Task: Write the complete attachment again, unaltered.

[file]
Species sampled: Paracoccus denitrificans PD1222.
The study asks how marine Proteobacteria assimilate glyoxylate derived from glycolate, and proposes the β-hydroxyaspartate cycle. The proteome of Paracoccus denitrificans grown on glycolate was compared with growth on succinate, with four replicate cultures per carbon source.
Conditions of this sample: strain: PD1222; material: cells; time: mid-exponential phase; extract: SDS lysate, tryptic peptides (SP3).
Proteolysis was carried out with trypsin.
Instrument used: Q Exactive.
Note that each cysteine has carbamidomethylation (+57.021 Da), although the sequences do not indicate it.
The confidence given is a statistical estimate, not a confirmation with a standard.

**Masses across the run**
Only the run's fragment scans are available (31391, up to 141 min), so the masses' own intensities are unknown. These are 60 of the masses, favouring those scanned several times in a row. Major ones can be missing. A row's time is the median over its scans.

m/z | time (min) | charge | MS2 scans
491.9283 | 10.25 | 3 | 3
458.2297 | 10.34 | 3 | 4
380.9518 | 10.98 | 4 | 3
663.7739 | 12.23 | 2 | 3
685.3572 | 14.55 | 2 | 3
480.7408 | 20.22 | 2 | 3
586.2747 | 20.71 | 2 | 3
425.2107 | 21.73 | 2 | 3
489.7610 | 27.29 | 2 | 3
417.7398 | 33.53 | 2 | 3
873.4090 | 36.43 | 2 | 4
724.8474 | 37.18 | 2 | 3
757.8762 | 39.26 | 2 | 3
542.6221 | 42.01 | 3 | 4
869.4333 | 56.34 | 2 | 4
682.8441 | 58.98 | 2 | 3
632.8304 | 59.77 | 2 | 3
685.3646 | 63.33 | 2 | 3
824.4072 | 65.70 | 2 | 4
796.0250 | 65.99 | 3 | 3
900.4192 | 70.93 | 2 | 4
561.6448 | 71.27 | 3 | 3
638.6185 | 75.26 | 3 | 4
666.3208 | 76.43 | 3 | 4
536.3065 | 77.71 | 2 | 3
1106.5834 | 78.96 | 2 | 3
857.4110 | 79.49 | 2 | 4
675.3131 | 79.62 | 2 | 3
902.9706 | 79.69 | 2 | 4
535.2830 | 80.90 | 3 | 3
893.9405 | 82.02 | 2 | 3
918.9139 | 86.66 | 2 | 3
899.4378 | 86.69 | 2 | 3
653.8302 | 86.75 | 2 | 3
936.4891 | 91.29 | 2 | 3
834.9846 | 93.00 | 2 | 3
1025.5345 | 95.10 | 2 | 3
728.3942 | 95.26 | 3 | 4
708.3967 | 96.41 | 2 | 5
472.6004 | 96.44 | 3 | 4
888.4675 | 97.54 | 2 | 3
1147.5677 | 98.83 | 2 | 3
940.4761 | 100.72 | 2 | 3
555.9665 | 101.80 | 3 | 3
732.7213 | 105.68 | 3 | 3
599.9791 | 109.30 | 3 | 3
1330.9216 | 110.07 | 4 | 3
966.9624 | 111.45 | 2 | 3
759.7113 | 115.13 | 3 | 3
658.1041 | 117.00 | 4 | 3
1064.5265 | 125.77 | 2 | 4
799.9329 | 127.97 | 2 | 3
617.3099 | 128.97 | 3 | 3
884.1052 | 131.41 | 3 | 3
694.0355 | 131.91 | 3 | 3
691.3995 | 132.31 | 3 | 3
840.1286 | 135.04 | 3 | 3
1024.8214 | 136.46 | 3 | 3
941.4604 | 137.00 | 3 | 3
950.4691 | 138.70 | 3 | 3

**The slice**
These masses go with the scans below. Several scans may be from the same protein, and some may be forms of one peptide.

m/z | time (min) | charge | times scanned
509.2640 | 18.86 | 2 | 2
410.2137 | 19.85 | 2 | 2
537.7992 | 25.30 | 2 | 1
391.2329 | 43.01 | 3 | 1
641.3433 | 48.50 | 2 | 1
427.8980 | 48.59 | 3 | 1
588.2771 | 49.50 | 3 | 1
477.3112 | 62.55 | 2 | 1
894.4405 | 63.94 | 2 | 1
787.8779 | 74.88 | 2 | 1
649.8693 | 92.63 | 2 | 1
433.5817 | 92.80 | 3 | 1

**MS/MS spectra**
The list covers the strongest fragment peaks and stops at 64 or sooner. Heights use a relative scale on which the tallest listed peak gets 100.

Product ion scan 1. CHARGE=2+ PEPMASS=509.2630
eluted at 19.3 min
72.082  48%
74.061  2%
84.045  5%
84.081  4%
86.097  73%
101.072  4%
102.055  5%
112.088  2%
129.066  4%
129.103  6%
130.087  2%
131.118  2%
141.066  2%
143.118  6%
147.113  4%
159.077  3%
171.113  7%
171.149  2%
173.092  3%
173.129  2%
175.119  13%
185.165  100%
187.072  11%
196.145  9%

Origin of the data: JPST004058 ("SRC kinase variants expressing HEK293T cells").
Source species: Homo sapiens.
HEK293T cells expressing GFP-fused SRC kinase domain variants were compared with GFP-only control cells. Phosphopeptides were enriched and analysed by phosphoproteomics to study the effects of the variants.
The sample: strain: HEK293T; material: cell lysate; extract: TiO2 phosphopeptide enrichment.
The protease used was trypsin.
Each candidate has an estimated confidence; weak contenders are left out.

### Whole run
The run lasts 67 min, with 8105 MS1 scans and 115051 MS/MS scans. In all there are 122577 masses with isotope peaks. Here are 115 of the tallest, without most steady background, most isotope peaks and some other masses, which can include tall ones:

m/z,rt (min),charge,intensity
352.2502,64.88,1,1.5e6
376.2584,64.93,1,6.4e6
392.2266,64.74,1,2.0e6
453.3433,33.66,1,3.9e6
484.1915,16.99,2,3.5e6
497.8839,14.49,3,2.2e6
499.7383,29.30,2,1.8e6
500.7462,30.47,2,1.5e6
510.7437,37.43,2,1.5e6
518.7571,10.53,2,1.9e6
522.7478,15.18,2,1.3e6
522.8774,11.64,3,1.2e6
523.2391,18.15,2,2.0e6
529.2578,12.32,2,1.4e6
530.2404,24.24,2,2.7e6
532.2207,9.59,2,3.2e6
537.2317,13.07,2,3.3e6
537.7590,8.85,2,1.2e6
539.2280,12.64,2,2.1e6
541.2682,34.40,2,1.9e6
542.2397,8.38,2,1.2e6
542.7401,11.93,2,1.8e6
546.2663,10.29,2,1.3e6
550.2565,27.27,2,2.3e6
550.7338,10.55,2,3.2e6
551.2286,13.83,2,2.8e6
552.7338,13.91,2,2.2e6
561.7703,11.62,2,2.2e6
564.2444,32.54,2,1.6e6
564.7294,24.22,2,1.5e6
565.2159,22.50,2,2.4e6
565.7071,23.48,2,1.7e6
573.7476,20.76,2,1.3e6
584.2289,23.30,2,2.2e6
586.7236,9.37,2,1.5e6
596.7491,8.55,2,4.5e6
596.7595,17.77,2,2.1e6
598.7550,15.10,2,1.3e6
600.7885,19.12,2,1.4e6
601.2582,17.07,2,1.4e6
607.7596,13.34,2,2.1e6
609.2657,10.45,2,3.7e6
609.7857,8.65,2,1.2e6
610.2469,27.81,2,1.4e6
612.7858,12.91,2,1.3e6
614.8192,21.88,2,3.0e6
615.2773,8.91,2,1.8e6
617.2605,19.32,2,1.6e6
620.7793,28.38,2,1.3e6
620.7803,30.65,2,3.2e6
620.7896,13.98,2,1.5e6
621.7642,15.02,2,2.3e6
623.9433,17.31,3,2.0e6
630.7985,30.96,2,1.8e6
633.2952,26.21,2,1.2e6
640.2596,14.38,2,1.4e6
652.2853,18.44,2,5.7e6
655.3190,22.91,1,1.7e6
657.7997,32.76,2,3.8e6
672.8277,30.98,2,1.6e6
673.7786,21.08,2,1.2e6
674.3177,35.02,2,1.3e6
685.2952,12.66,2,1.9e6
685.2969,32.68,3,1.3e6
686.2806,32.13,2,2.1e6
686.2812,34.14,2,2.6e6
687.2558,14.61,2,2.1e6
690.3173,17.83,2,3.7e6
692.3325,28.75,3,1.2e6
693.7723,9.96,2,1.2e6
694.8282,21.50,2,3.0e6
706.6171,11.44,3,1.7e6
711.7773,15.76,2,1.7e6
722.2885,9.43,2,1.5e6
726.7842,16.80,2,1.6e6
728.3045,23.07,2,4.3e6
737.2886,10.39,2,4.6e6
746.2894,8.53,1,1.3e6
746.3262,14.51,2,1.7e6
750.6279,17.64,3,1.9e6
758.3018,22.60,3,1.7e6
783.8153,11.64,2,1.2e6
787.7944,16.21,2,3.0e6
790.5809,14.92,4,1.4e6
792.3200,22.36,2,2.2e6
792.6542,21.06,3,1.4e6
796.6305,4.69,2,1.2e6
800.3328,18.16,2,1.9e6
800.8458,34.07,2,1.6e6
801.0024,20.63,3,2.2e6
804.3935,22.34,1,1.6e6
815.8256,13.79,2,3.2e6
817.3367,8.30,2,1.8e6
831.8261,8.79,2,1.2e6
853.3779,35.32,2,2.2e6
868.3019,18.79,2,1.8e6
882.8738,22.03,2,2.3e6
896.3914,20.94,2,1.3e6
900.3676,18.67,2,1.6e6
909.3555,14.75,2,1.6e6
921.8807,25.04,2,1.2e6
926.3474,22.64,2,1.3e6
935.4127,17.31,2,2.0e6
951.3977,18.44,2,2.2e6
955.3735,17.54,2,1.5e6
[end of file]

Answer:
Species sampled: Paracoccus denitrificans PD1222.
The study asks how marine Proteobacteria assimilate glyoxylate derived from glycolate, and proposes the β-hydroxyaspartate cycle. The proteome of Paracoccus denitrificans grown on glycolate was compared with growth on succinate, with four replicate cultures per carbon source.
Conditions of this sample: strain: PD1222; material: cells; time: mid-exponential phase; extract: SDS lysate, tryptic peptides (SP3).
Proteolysis was carried out with trypsin.
Instrument used: Q Exactive.
Note that each cysteine has carbamidomethylation (+57.021 Da), although the sequences do not indicate it.
The confidence given is a statistical estimate, not a confirmation with a standard.

**Masses across the run**
Only the run's fragment scans are available (31391, up to 141 min), so the masses' own intensities are unknown. These are 60 of the masses, favouring those scanned several times in a row. Major ones can be missing. A row's time is the median over its scans.

m/z | time (min) | charge | MS2 scans
491.9283 | 10.25 | 3 | 3
458.2297 | 10.34 | 3 | 4
380.9518 | 10.98 | 4 | 3
663.7739 | 12.23 | 2 | 3
685.3572 | 14.55 | 2 | 3
480.7408 | 20.22 | 2 | 3
586.2747 | 20.71 | 2 | 3
425.2107 | 21.73 | 2 | 3
489.7610 | 27.29 | 2 | 3
417.7398 | 33.53 | 2 | 3
873.4090 | 36.43 | 2 | 4
724.8474 | 37.18 | 2 | 3
757.8762 | 39.26 | 2 | 3
542.6221 | 42.01 | 3 | 4
869.4333 | 56.34 | 2 | 4
682.8441 | 58.98 | 2 | 3
632.8304 | 59.77 | 2 | 3
685.3646 | 63.33 | 2 | 3
824.4072 | 65.70 | 2 | 4
796.0250 | 65.99 | 3 | 3
900.4192 | 70.93 | 2 | 4
561.6448 | 71.27 | 3 | 3
638.6185 | 75.26 | 3 | 4
666.3208 | 76.43 | 3 | 4
536.3065 | 77.71 | 2 | 3
1106.5834 | 78.96 | 2 | 3
857.4110 | 79.49 | 2 | 4
675.3131 | 79.62 | 2 | 3
902.9706 | 79.69 | 2 | 4
535.2830 | 80.90 | 3 | 3
893.9405 | 82.02 | 2 | 3
918.9139 | 86.66 | 2 | 3
899.4378 | 86.69 | 2 | 3
653.8302 | 86.75 | 2 | 3
936.4891 | 91.29 | 2 | 3
834.9846 | 93.00 | 2 | 3
1025.5345 | 95.10 | 2 | 3
728.3942 | 95.26 | 3 | 4
708.3967 | 96.41 | 2 | 5
472.6004 | 96.44 | 3 | 4
888.4675 | 97.54 | 2 | 3
1147.5677 | 98.83 | 2 | 3
940.4761 | 100.72 | 2 | 3
555.9665 | 101.80 | 3 | 3
732.7213 | 105.68 | 3 | 3
599.9791 | 109.30 | 3 | 3
1330.9216 | 110.07 | 4 | 3
966.9624 | 111.45 | 2 | 3
759.7113 | 115.13 | 3 | 3
658.1041 | 117.00 | 4 | 3
1064.5265 | 125.77 | 2 | 4
799.9329 | 127.97 | 2 | 3
617.3099 | 128.97 | 3 | 3
884.1052 | 131.41 | 3 | 3
694.0355 | 131.91 | 3 | 3
691.3995 | 132.31 | 3 | 3
840.1286 | 135.04 | 3 | 3
1024.8214 | 136.46 | 3 | 3
941.4604 | 137.00 | 3 | 3
950.4691 | 138.70 | 3 | 3

**The slice**
These masses go with the scans below. Several scans may be from the same protein, and some may be forms of one peptide.

m/z | time (min) | charge | times scanned
509.2640 | 18.86 | 2 | 2
410.2137 | 19.85 | 2 | 2
537.7992 | 25.30 | 2 | 1
391.2329 | 43.01 | 3 | 1
641.3433 | 48.50 | 2 | 1
427.8980 | 48.59 | 3 | 1
588.2771 | 49.50 | 3 | 1
477.3112 | 62.55 | 2 | 1
894.4405 | 63.94 | 2 | 1
787.8779 | 74.88 | 2 | 1
649.8693 | 92.63 | 2 | 1
433.5817 | 92.80 | 3 | 1

**MS/MS spectra**
The list covers the strongest fragment peaks and stops at 64 or sooner. Heights use a relative scale on which the tallest listed peak gets 100.

Product ion scan 1. CHARGE=2+ PEPMASS=509.2630
eluted at 19.3 min
72.082  48%
74.061  2%
84.045  5%
84.081  4%
86.097  73%
101.072  4%
102.055  5%
112.088  2%
129.066  4%
129.103  6%
130.087  2%
131.118  2%
141.066  2%
143.118  6%
147.113  4%
159.077  3%
171.113  7%
171.149  2%
173.092  3%
173.129  2%
175.119  13%
185.165  100%
187.072  11%
196.145  9%

Origin of the data: JPST004058 ("SRC kinase variants expressing HEK293T cells").
Source species: Homo sapiens.
HEK293T cells expressing GFP-fused SRC kinase domain variants were compared with GFP-only control cells. Phosphopeptides were enriched and analysed by phosphoproteomics to study the effects of the variants.
The sample: strain: HEK293T; material: cell lysate; extract: TiO2 phosphopeptide enrichment.
The protease used was trypsin.
Each candidate has an estimated confidence; weak contenders are left out.

### Whole run
The run lasts 67 min, with 8105 MS1 scans and 115051 MS/MS scans. In all there are 122577 masses with isotope peaks. Here are 115 of the tallest, without most steady background, most isotope peaks and some other masses, which can include tall ones:

m/z,rt (min),charge,intensity
352.2502,64.88,1,1.5e6
376.2584,64.93,1,6.4e6
392.2266,64.74,1,2.0e6
453.3433,33.66,1,3.9e6
484.1915,16.99,2,3.5e6
497.8839,14.49,3,2.2e6
499.7383,29.30,2,1.8e6
500.7462,30.47,2,1.5e6
510.7437,37.43,2,1.5e6
518.7571,10.53,2,1.9e6
522.7478,15.18,2,1.3e6
522.8774,11.64,3,1.2e6
523.2391,18.15,2,2.0e6
529.2578,12.32,2,1.4e6
530.2404,24.24,2,2.7e6
532.2207,9.59,2,3.2e6
537.2317,13.07,2,3.3e6
537.7590,8.85,2,1.2e6
539.2280,12.64,2,2.1e6
541.2682,34.40,2,1.9e6
542.2397,8.38,2,1.2e6
542.7401,11.93,2,1.8e6
546.2663,10.29,2,1.3e6
550.2565,27.27,2,2.3e6
550.7338,10.55,2,3.2e6
551.2286,13.83,2,2.8e6
552.7338,13.91,2,2.2e6
561.7703,11.62,2,2.2e6
564.2444,32.54,2,1.6e6
564.7294,24.22,2,1.5e6
565.2159,22.50,2,2.4e6
565.7071,23.48,2,1.7e6
573.7476,20.76,2,1.3e6
584.2289,23.30,2,2.2e6
586.7236,9.37,2,1.5e6
596.7491,8.55,2,4.5e6
596.7595,17.77,2,2.1e6
598.7550,15.10,2,1.3e6
600.7885,19.12,2,1.4e6
601.2582,17.07,2,1.4e6
607.7596,13.34,2,2.1e6
609.2657,10.45,2,3.7e6
609.7857,8.65,2,1.2e6
610.2469,27.81,2,1.4e6
612.7858,12.91,2,1.3e6
614.8192,21.88,2,3.0e6
615.2773,8.91,2,1.8e6
617.2605,19.32,2,1.6e6
620.7793,28.38,2,1.3e6
620.7803,30.65,2,3.2e6
620.7896,13.98,2,1.5e6
621.7642,15.02,2,2.3e6
623.9433,17.31,3,2.0e6
630.7985,30.96,2,1.8e6
633.2952,26.21,2,1.2e6
640.2596,14.38,2,1.4e6
652.2853,18.44,2,5.7e6
655.3190,22.91,1,1.7e6
657.7997,32.76,2,3.8e6
672.8277,30.98,2,1.6e6
673.7786,21.08,2,1.2e6
674.3177,35.02,2,1.3e6
685.2952,12.66,2,1.9e6
685.2969,32.68,3,1.3e6
686.2806,32.13,2,2.1e6
686.2812,34.14,2,2.6e6
687.2558,14.61,2,2.1e6
690.3173,17.83,2,3.7e6
692.3325,28.75,3,1.2e6
693.7723,9.96,2,1.2e6
694.8282,21.50,2,3.0e6
706.6171,11.44,3,1.7e6
711.7773,15.76,2,1.7e6
722.2885,9.43,2,1.5e6
726.7842,16.80,2,1.6e6
728.3045,23.07,2,4.3e6
737.2886,10.39,2,4.6e6
746.2894,8.53,1,1.3e6
746.3262,14.51,2,1.7e6
750.6279,17.64,3,1.9e6
758.3018,22.60,3,1.7e6
783.8153,11.64,2,1.2e6
787.7944,16.21,2,3.0e6
790.5809,14.92,4,1.4e6
792.3200,22.36,2,2.2e6
792.6542,21.06,3,1.4e6
796.6305,4.69,2,1.2e6
800.3328,18.16,2,1.9e6
800.8458,34.07,2,1.6e6
801.0024,20.63,3,2.2e6
804.3935,22.34,1,1.6e6
815.8256,13.79,2,3.2e6
817.3367,8.30,2,1.8e6
831.8261,8.79,2,1.2e6
853.3779,35.32,2,2.2e6
868.3019,18.79,2,1.8e6
882.8738,22.03,2,2.3e6
896.3914,20.94,2,1.3e6
900.3676,18.67,2,1.6e6
909.3555,14.75,2,1.6e6
921.8807,25.04,2,1.2e6
926.3474,22.64,2,1.3e6
935.4127,17.31,2,2.0e6
951.3977,18.44,2,2.2e6
955.3735,17.54,2,1.5e6